Real estate listing status: What do listing terms mean?

Updated May 7, 2024  |   Published May 1, 2023

House hunting can be confusing if you aren’t familiar with common real estate listing status terms. What does it mean when a property is listed as contingent? What about if it’s under contract? Does that mean the seller is still accepting offers? Does that mean the house is out of your reach?

MLS status and code

Home listings have a wide range of terms to define what step in the selling process they’re currently in. Realtors or real estate brokers will enter the listing status into a database called the Multiple Listing Service (MLS) which they use to connect homebuyers with properties for sale. You may see it referred to as a MLS status or MLS code.  A house won’t simply be “for sale” or “not for sale.” We’ll go over some of the most common listing statuses you will see while browsing homes, and whether or not you should let that status deter you from making an offer.


1. Active (A or ACT)

An active real estate listing status means the house is for sale and open for showings and offers. No offer has been accepted yet on a home listed as active. Feel free to offer however much you believe the house is worth.


2. Active with contract (AWC)

Active with contract means that an offer has been accepted but the seller is looking for backup offers in case the first one falls through. This status is most often seen on short sales which have the highest probability of falling through.


3. Pending 

A pending listing can mean the seller has just accepted an offer. Most of the time, the seller will still accept backup offers if a home is pending. A home can be “Pending, subject to lender approval” – which means that an offer was accepted, but the seller is waiting to make sure the buyer’s lender will agree to write a mortgage for that price.


4. Contingent (CTG)

A contingent home means that the seller has accepted an offer, but the buyer has put a contingency in place to ensure they can still back out of the deal if something comes up. For example: there can be an inspection contingency – meaning that if the buyer’s inspection reveals major repairs, they can either negotiate that the seller makes those repairs prior to the sale, negotiate a lower sale price, or they can back out of the deal and keep their deposit.

Contingent homes are in the very early stages of being sold and you may still be able to make an offer or keep an eye on the listing to see if that buyer backs out. Other contingencies that can be put into place are for title or appraisal.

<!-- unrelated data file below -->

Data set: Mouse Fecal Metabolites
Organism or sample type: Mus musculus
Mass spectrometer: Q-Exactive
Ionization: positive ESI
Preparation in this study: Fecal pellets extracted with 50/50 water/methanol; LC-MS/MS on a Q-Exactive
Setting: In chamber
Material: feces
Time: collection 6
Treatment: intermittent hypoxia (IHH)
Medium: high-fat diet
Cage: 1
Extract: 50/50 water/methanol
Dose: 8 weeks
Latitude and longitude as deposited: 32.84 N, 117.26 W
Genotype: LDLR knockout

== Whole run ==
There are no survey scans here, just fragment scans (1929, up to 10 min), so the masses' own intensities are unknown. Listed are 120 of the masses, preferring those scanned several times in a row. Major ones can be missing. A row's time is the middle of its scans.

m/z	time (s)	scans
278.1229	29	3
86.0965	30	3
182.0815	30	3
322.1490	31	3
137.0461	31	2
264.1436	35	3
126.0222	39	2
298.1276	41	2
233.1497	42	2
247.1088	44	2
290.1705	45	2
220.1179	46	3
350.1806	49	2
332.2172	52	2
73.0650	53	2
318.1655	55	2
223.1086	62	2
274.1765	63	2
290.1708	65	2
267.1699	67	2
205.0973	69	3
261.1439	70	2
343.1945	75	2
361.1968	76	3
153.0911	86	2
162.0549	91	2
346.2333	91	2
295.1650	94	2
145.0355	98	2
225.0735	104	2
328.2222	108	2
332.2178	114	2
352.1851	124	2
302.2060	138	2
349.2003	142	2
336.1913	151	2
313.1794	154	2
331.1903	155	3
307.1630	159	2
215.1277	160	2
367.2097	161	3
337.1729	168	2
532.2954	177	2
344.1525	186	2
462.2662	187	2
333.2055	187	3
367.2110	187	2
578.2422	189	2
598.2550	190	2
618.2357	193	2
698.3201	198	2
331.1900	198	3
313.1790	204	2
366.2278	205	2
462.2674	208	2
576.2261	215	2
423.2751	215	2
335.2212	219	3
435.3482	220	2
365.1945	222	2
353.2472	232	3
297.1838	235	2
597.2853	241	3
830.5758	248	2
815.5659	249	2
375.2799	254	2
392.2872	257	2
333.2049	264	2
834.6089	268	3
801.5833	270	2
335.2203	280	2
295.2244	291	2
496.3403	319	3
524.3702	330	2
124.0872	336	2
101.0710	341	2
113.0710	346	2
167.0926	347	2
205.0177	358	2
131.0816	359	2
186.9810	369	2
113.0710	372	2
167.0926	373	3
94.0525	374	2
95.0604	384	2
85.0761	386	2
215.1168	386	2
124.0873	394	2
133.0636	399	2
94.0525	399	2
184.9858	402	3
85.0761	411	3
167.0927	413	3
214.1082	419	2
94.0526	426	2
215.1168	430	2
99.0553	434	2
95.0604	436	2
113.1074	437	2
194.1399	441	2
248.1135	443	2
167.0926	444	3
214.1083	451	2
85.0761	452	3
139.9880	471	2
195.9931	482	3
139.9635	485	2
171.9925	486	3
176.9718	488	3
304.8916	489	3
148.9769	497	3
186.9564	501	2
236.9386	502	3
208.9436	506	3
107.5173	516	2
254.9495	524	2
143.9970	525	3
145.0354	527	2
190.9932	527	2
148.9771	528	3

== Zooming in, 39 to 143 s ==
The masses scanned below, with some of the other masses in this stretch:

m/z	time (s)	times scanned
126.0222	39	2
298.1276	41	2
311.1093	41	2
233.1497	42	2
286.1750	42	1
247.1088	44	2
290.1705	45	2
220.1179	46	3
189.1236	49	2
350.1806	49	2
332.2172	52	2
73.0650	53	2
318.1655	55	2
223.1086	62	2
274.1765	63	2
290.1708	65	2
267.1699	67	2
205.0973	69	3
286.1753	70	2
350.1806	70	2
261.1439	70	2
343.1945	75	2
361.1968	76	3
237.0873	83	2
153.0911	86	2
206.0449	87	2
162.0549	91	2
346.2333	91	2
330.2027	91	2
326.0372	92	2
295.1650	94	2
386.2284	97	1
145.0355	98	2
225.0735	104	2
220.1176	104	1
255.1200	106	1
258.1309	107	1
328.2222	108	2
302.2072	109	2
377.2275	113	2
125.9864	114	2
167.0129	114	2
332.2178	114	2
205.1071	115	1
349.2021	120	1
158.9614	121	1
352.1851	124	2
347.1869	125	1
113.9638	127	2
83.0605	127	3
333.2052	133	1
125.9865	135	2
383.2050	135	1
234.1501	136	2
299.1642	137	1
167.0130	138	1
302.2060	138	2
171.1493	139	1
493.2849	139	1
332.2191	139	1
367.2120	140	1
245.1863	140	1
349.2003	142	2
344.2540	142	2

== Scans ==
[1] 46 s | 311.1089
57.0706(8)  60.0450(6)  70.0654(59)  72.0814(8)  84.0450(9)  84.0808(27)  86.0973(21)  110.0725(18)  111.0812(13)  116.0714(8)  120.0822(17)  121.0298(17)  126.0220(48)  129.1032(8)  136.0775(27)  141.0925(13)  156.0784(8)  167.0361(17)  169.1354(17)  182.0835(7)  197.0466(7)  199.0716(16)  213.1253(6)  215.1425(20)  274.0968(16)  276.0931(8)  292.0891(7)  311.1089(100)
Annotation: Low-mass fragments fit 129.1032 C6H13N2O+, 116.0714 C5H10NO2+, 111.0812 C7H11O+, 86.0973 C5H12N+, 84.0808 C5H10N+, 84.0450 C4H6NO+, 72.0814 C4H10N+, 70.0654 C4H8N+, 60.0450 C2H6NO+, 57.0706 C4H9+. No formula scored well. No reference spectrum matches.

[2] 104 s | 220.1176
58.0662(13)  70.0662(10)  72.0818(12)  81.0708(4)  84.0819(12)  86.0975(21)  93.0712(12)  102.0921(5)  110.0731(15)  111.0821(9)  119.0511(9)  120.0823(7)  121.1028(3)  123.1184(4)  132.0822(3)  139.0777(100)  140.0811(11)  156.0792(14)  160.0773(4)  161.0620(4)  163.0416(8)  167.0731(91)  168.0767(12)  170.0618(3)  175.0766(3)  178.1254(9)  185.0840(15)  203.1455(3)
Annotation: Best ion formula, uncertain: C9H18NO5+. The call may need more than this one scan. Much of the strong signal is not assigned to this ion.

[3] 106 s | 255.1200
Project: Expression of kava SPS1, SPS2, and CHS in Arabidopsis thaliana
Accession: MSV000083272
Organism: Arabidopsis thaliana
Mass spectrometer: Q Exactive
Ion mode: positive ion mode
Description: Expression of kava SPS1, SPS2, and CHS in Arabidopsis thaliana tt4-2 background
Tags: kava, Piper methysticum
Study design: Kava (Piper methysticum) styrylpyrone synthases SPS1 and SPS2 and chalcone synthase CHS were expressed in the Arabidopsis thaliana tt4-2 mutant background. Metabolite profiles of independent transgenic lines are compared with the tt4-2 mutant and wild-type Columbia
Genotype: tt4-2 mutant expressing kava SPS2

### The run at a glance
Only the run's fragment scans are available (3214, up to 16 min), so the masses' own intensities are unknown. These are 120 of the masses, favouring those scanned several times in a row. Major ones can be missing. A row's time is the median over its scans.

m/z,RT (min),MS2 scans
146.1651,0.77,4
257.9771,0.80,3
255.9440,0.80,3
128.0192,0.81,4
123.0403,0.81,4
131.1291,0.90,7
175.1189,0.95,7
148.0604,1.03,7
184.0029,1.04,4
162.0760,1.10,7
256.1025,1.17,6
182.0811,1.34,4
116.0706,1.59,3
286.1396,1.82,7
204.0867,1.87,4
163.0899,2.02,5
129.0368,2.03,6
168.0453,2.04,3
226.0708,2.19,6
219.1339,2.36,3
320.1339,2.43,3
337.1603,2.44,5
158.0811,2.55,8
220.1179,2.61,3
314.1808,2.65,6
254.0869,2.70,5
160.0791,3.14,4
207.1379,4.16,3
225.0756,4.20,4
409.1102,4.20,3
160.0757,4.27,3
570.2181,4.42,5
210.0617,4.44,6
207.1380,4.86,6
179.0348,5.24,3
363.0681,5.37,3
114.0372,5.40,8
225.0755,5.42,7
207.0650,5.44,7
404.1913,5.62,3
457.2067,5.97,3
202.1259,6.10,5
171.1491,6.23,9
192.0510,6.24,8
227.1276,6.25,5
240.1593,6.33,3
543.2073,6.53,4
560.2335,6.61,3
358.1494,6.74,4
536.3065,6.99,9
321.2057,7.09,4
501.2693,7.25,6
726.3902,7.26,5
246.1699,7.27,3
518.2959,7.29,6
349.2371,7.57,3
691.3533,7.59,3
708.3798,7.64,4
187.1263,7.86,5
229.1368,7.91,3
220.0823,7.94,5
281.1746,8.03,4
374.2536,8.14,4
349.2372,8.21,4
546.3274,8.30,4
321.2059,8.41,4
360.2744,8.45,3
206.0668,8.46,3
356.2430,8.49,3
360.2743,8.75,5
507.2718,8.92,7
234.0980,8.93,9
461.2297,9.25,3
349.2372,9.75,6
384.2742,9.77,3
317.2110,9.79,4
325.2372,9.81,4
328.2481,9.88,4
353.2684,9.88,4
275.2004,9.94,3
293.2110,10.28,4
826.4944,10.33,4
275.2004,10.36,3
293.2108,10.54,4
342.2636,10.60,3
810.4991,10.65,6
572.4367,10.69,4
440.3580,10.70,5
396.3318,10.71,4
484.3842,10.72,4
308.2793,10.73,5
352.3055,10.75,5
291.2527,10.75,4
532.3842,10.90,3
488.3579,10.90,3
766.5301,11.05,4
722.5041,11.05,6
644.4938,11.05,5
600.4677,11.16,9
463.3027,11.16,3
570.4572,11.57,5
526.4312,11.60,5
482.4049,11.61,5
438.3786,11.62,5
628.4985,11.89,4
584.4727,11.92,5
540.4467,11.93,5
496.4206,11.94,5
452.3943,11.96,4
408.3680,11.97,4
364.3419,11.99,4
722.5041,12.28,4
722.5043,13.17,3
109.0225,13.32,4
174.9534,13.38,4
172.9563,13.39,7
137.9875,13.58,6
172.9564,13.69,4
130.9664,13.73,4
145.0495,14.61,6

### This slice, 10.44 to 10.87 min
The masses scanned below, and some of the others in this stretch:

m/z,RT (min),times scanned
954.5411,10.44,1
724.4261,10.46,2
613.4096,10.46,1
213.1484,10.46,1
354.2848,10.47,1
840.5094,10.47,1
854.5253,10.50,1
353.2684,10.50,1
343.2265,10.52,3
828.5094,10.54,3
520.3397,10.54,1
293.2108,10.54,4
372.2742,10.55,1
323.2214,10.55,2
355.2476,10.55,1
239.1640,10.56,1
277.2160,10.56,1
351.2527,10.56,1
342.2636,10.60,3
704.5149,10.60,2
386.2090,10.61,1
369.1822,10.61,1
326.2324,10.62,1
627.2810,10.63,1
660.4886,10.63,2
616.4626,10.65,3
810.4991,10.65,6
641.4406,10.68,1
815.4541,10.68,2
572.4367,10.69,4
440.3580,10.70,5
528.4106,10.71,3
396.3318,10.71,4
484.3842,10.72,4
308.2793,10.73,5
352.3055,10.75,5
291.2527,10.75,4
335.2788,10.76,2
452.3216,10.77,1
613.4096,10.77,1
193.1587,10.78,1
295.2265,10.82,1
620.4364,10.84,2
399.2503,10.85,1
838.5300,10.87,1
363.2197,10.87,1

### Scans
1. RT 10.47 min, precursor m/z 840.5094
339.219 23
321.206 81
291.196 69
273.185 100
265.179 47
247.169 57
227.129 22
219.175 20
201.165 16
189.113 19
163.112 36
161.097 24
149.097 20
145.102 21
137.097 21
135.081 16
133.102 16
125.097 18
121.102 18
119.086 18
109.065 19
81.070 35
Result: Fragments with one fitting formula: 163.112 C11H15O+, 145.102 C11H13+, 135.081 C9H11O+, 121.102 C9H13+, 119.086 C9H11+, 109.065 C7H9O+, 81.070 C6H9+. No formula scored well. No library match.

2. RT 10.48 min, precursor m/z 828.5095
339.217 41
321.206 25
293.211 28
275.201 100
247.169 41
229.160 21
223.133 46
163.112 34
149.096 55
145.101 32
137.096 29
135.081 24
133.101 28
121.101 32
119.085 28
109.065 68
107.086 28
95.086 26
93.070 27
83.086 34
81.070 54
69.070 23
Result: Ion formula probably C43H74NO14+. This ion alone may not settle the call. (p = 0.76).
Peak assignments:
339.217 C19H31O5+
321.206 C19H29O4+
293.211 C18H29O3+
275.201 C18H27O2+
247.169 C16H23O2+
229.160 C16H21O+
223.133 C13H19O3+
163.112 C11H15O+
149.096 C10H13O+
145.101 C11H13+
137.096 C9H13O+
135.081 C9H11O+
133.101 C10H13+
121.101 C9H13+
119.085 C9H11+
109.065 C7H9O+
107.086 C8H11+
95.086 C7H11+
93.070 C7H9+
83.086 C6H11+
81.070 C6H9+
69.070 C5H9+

5. Under contract/ Under agreement (UAG)

If a property is listed as under contract, it means that the seller has agreed upon a contract with the buyer but there are still conditions to be met by either party before they can close.

If the home inspection uncovered that a repair is needed and the seller agreed to make that repair before the sale closes, the house would be listed “under contract” while the seller completes the repair.


6. Deal pending (DP)

A deal pending status means the seller has accepted an offer and all contingencies and contract conditions have been met. The sale is just waiting to close. You could still inquire or try to offer on the house, but you might have to sweeten the deal in order for yours to be accepted at this point.


7. Back on market (BOM)

A back on market property means the listing is for sale again after being in the “pending” status. The home fell out of escrow, likely due to issues with the contract.


8. Temporarily off market (TOM)

Temporarily off market means that the seller has taken the listing down for an indefinite amount of time, typically because the house is being worked on or the house can’t be shown for whatever reason. A TOM house will return to the market at some point, so if you think it’s your dream home, don’t hesitate to inquire about it.


9. Closed (CL)

Properties listed with a closed status have been sold and are not available for showings or offers.


10. Expired (EXP)

Expired homes are no longer active due to the seller’s contract with their listing agent ending. This will happen if the home sits on the market for too long without selling. It does not mean that they won’t still accept offers or inquiries about the house.


The bottom line is, you can always put an offer on a house that you like. Your likelihood of the offer being accepted will depend on its listing status, and the closer the house is to being sold, the more you might have to offer up.